We spent time wandering up and down the platform admiring the beauty of the ancient banyan trees which give it shade, and wondering at the signs advertising chai for sale, complete with Hindi script.  The museum is a window into the past, truly a fascinating place.  We tipped the museum guide – there is no charge for admission nor for the tour, but it seemed appropriate to thank him for helping us appreciate the museum – and made our way back home.

Sometimes it seems as though it is impossible for a week to pass without a confrontation between the worlds of Islam and Christianity.  My family and I came to Pakistan to be ministers of peace, yet peace between these two faith movements, whether in Pakistan or elsewhere, is proving to be a rare and precious commodity.

It is not so much the headline-grabbing atrocities of Islamic State that worry me, though goodness knows there are too many of them.  What worries me is that the fear and mistrust between Muslims and Christians is percolating down to every level of society: in government circles, in the media, and onto the streets of every city in the West.  Battle-lines are becoming entrenched at a very personal and local level.  This is deeply concerning, since it is at precisely those levels that this division needs to be healed.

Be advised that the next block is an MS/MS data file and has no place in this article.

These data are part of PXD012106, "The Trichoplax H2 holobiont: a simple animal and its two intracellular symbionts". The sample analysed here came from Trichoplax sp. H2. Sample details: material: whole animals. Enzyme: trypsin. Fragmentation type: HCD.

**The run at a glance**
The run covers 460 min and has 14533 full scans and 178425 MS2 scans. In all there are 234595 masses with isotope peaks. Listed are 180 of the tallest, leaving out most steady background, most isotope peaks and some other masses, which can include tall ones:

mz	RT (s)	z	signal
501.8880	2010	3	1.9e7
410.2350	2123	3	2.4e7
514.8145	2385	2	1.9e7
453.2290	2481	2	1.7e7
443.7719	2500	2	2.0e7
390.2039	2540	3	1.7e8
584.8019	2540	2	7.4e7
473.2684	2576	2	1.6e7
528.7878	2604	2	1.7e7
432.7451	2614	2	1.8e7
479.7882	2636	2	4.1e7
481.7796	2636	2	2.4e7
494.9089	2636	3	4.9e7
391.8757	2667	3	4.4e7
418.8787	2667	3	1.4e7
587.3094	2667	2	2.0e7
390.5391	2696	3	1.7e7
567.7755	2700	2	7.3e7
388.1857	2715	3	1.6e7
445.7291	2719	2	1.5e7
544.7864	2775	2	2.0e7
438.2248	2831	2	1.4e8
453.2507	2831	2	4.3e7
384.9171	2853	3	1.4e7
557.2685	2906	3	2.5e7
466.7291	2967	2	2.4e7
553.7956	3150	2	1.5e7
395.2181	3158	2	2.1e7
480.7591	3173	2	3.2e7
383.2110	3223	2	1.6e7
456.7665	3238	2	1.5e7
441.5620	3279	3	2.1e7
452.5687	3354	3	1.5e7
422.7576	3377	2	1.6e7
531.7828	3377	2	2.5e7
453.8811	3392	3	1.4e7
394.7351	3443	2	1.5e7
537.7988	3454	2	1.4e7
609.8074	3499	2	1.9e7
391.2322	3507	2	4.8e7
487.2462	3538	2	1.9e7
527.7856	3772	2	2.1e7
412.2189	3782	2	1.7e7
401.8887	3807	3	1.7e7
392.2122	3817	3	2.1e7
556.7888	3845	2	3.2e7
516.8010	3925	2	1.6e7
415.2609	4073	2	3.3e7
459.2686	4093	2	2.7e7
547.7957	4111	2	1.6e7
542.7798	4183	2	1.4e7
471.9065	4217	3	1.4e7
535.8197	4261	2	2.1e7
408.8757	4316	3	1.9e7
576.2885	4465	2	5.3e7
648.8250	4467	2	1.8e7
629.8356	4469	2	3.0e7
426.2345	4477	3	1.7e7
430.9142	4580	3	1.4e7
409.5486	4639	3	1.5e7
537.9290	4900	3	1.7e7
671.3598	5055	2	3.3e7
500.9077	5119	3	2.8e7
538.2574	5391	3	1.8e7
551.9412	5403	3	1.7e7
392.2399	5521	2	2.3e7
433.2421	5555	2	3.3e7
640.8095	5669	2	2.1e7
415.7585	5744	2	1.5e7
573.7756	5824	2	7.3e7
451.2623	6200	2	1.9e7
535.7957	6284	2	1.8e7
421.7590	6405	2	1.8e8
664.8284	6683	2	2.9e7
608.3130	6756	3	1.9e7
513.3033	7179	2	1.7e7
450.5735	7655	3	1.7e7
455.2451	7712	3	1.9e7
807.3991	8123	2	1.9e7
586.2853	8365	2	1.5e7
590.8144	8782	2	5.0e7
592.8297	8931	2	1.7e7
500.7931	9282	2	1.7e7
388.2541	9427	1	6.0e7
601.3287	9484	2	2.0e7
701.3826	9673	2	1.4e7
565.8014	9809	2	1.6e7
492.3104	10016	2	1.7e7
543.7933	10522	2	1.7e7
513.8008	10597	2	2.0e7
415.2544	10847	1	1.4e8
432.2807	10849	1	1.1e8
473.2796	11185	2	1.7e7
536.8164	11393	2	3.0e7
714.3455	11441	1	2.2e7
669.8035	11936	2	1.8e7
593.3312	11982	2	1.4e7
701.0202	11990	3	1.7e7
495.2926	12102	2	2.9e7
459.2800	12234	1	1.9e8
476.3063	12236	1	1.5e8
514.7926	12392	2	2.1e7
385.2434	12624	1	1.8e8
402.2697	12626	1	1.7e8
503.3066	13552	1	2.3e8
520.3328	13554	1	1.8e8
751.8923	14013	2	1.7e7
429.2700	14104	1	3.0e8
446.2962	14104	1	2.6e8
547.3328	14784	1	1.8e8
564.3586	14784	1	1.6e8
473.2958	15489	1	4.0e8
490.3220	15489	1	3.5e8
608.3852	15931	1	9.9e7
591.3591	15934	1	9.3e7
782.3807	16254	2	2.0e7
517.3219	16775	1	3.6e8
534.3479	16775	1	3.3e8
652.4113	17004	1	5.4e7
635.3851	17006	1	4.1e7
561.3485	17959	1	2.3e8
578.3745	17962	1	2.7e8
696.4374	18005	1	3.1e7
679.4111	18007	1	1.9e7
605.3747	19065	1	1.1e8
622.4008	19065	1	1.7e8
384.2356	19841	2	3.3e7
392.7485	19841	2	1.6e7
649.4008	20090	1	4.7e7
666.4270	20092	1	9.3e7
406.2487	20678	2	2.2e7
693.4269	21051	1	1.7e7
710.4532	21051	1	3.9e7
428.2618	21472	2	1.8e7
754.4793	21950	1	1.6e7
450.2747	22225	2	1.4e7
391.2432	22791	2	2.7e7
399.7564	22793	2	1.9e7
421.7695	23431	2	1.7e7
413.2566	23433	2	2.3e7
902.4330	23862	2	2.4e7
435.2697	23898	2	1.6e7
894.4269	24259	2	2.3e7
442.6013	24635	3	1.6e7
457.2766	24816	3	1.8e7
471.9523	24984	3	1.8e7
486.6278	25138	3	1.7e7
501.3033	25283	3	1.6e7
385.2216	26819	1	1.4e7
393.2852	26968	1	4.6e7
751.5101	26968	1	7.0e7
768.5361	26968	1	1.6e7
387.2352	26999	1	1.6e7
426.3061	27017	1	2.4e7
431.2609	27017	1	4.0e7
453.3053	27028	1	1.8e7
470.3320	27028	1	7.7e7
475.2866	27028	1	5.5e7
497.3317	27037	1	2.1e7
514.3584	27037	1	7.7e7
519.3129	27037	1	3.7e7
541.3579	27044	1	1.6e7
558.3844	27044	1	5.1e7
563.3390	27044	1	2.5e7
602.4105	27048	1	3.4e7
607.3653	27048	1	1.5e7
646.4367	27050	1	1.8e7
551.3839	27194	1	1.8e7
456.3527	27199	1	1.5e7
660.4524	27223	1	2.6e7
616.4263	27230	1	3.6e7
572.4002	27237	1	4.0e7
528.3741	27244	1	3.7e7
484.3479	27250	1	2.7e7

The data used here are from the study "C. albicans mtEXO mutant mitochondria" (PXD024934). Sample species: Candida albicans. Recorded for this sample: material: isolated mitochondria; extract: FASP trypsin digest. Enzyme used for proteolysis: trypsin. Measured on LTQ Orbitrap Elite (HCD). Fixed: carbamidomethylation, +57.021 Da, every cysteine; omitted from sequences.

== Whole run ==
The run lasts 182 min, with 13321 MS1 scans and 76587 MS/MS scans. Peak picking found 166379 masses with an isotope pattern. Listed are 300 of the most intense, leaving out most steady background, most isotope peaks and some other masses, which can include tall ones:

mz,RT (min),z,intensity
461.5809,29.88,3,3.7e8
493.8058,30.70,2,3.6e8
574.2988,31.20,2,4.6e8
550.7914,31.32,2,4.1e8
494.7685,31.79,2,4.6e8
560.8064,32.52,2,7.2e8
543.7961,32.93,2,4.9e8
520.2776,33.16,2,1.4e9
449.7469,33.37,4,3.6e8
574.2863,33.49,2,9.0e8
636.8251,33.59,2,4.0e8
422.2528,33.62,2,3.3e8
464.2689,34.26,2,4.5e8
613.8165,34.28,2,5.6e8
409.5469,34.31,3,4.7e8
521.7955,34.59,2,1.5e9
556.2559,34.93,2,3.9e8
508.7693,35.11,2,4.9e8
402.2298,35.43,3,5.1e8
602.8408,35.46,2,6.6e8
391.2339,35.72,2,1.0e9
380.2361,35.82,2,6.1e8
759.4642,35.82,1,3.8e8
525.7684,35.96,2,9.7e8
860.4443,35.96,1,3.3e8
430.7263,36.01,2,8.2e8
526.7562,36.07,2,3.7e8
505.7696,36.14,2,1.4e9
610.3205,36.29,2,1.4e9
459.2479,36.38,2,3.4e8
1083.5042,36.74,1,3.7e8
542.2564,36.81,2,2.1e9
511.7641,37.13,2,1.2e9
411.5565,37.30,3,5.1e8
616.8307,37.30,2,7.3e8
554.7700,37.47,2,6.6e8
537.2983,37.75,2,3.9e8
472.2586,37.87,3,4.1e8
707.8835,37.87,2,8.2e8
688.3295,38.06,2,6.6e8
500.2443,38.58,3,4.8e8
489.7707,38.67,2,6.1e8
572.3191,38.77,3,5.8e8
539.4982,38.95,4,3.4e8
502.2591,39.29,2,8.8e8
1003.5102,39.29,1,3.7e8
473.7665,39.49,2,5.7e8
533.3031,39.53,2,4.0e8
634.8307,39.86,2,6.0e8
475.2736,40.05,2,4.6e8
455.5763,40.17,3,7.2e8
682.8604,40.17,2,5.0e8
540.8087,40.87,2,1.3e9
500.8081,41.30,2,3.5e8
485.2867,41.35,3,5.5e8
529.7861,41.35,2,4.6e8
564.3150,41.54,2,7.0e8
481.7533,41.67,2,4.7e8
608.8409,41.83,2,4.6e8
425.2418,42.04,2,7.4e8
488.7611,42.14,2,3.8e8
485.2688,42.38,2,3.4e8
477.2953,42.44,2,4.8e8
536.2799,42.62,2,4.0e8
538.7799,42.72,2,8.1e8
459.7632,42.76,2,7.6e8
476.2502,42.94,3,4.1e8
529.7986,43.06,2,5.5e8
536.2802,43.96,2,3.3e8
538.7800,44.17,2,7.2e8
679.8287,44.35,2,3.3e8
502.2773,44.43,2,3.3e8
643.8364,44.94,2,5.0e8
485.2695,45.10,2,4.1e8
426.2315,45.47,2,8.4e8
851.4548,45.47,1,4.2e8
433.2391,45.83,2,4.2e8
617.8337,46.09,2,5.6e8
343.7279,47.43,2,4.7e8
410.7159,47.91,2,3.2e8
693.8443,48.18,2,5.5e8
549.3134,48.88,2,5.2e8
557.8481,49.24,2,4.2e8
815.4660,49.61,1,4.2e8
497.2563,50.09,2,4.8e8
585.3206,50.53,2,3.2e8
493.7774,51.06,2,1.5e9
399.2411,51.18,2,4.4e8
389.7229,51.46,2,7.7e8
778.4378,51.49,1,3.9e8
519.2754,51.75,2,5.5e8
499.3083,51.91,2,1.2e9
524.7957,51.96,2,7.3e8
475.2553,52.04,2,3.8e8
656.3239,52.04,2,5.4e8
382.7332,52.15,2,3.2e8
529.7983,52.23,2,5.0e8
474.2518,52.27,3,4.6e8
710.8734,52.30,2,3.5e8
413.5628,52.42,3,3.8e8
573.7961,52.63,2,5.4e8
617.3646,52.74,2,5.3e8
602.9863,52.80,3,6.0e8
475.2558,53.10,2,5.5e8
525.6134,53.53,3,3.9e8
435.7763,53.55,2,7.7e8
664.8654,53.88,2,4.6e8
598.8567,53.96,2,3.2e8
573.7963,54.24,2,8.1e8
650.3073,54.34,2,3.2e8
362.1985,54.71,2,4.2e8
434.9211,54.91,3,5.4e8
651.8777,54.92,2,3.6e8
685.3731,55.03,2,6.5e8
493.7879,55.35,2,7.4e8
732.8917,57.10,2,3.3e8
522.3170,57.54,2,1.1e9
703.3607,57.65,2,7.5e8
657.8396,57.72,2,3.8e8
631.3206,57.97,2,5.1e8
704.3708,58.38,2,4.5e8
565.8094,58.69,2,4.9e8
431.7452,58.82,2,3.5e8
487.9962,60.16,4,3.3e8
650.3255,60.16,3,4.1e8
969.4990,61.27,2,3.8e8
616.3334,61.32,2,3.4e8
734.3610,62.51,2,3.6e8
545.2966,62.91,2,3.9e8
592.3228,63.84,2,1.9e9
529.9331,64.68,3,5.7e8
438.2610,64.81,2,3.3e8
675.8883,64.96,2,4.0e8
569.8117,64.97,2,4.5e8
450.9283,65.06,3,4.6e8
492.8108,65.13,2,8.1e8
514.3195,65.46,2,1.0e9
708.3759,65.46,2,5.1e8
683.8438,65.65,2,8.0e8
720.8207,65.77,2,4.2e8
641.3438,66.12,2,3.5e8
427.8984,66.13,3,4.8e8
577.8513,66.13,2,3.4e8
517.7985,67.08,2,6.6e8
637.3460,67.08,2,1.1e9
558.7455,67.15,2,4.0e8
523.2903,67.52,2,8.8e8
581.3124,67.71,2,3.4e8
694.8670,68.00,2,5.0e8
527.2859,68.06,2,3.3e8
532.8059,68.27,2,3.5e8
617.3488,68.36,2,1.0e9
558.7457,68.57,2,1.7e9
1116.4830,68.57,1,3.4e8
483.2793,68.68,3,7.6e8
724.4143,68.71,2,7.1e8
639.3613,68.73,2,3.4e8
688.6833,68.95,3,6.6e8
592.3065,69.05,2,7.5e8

One recent example of this is the case of the Wheaton College Professor who is facing the sack for wearing a hijab to class and claiming that Christians and Muslims worship the same God.  This thorny issue raises its head again and again and has become something of a litmus test for anyone working in Christian-Muslim relations, a divining rod for either religious intolerance or wishy-washy liberalism, depending on how you look at it.

So what do I think?  Do Muslims and Christians worship the same God?  My answer is simple: which Muslims?  And which Christians?

After all, this is a debate in which complexity is scorned.  We all want an easy answer, a glib articulation of our belief, an opinion which can be defined in a single Facebook update, and yet the complexity of the question is too vast to contemplate.  There are around 2.2 billion Christians in the world and perhaps 1.6 billion Muslims.  Are we honestly saying that all Muslims have the same belief?  Or, for that matter, all Christians?  Are we really so arrogant as to presume that we can gaze into the head of every single Muslim on the planet to determine how they conceive the nature of God to be?

Do I worship the same God as the blood-soaked footsoldiers of Islamic State?  Absolutely not.  The question itself is repugnant.  The nature of the God they serve is as far removed from that of Jesus Christ as the east is from the west.  But what about my friend Saira, a devout Muslim who organises her local youth to clean up rubbish in her area and organises inter-faith events, at significant personal risk, to heal communal tensions?  What about the Muslims in the UK who filled sandbags and organised food donations for those affected by flooding?  Or my landlord, who pays for vegetables to be grown in his garden and leaves them for the poor to collect so that they can eat? I sometimes feel as though these Muslim men and women are better Christians than I am.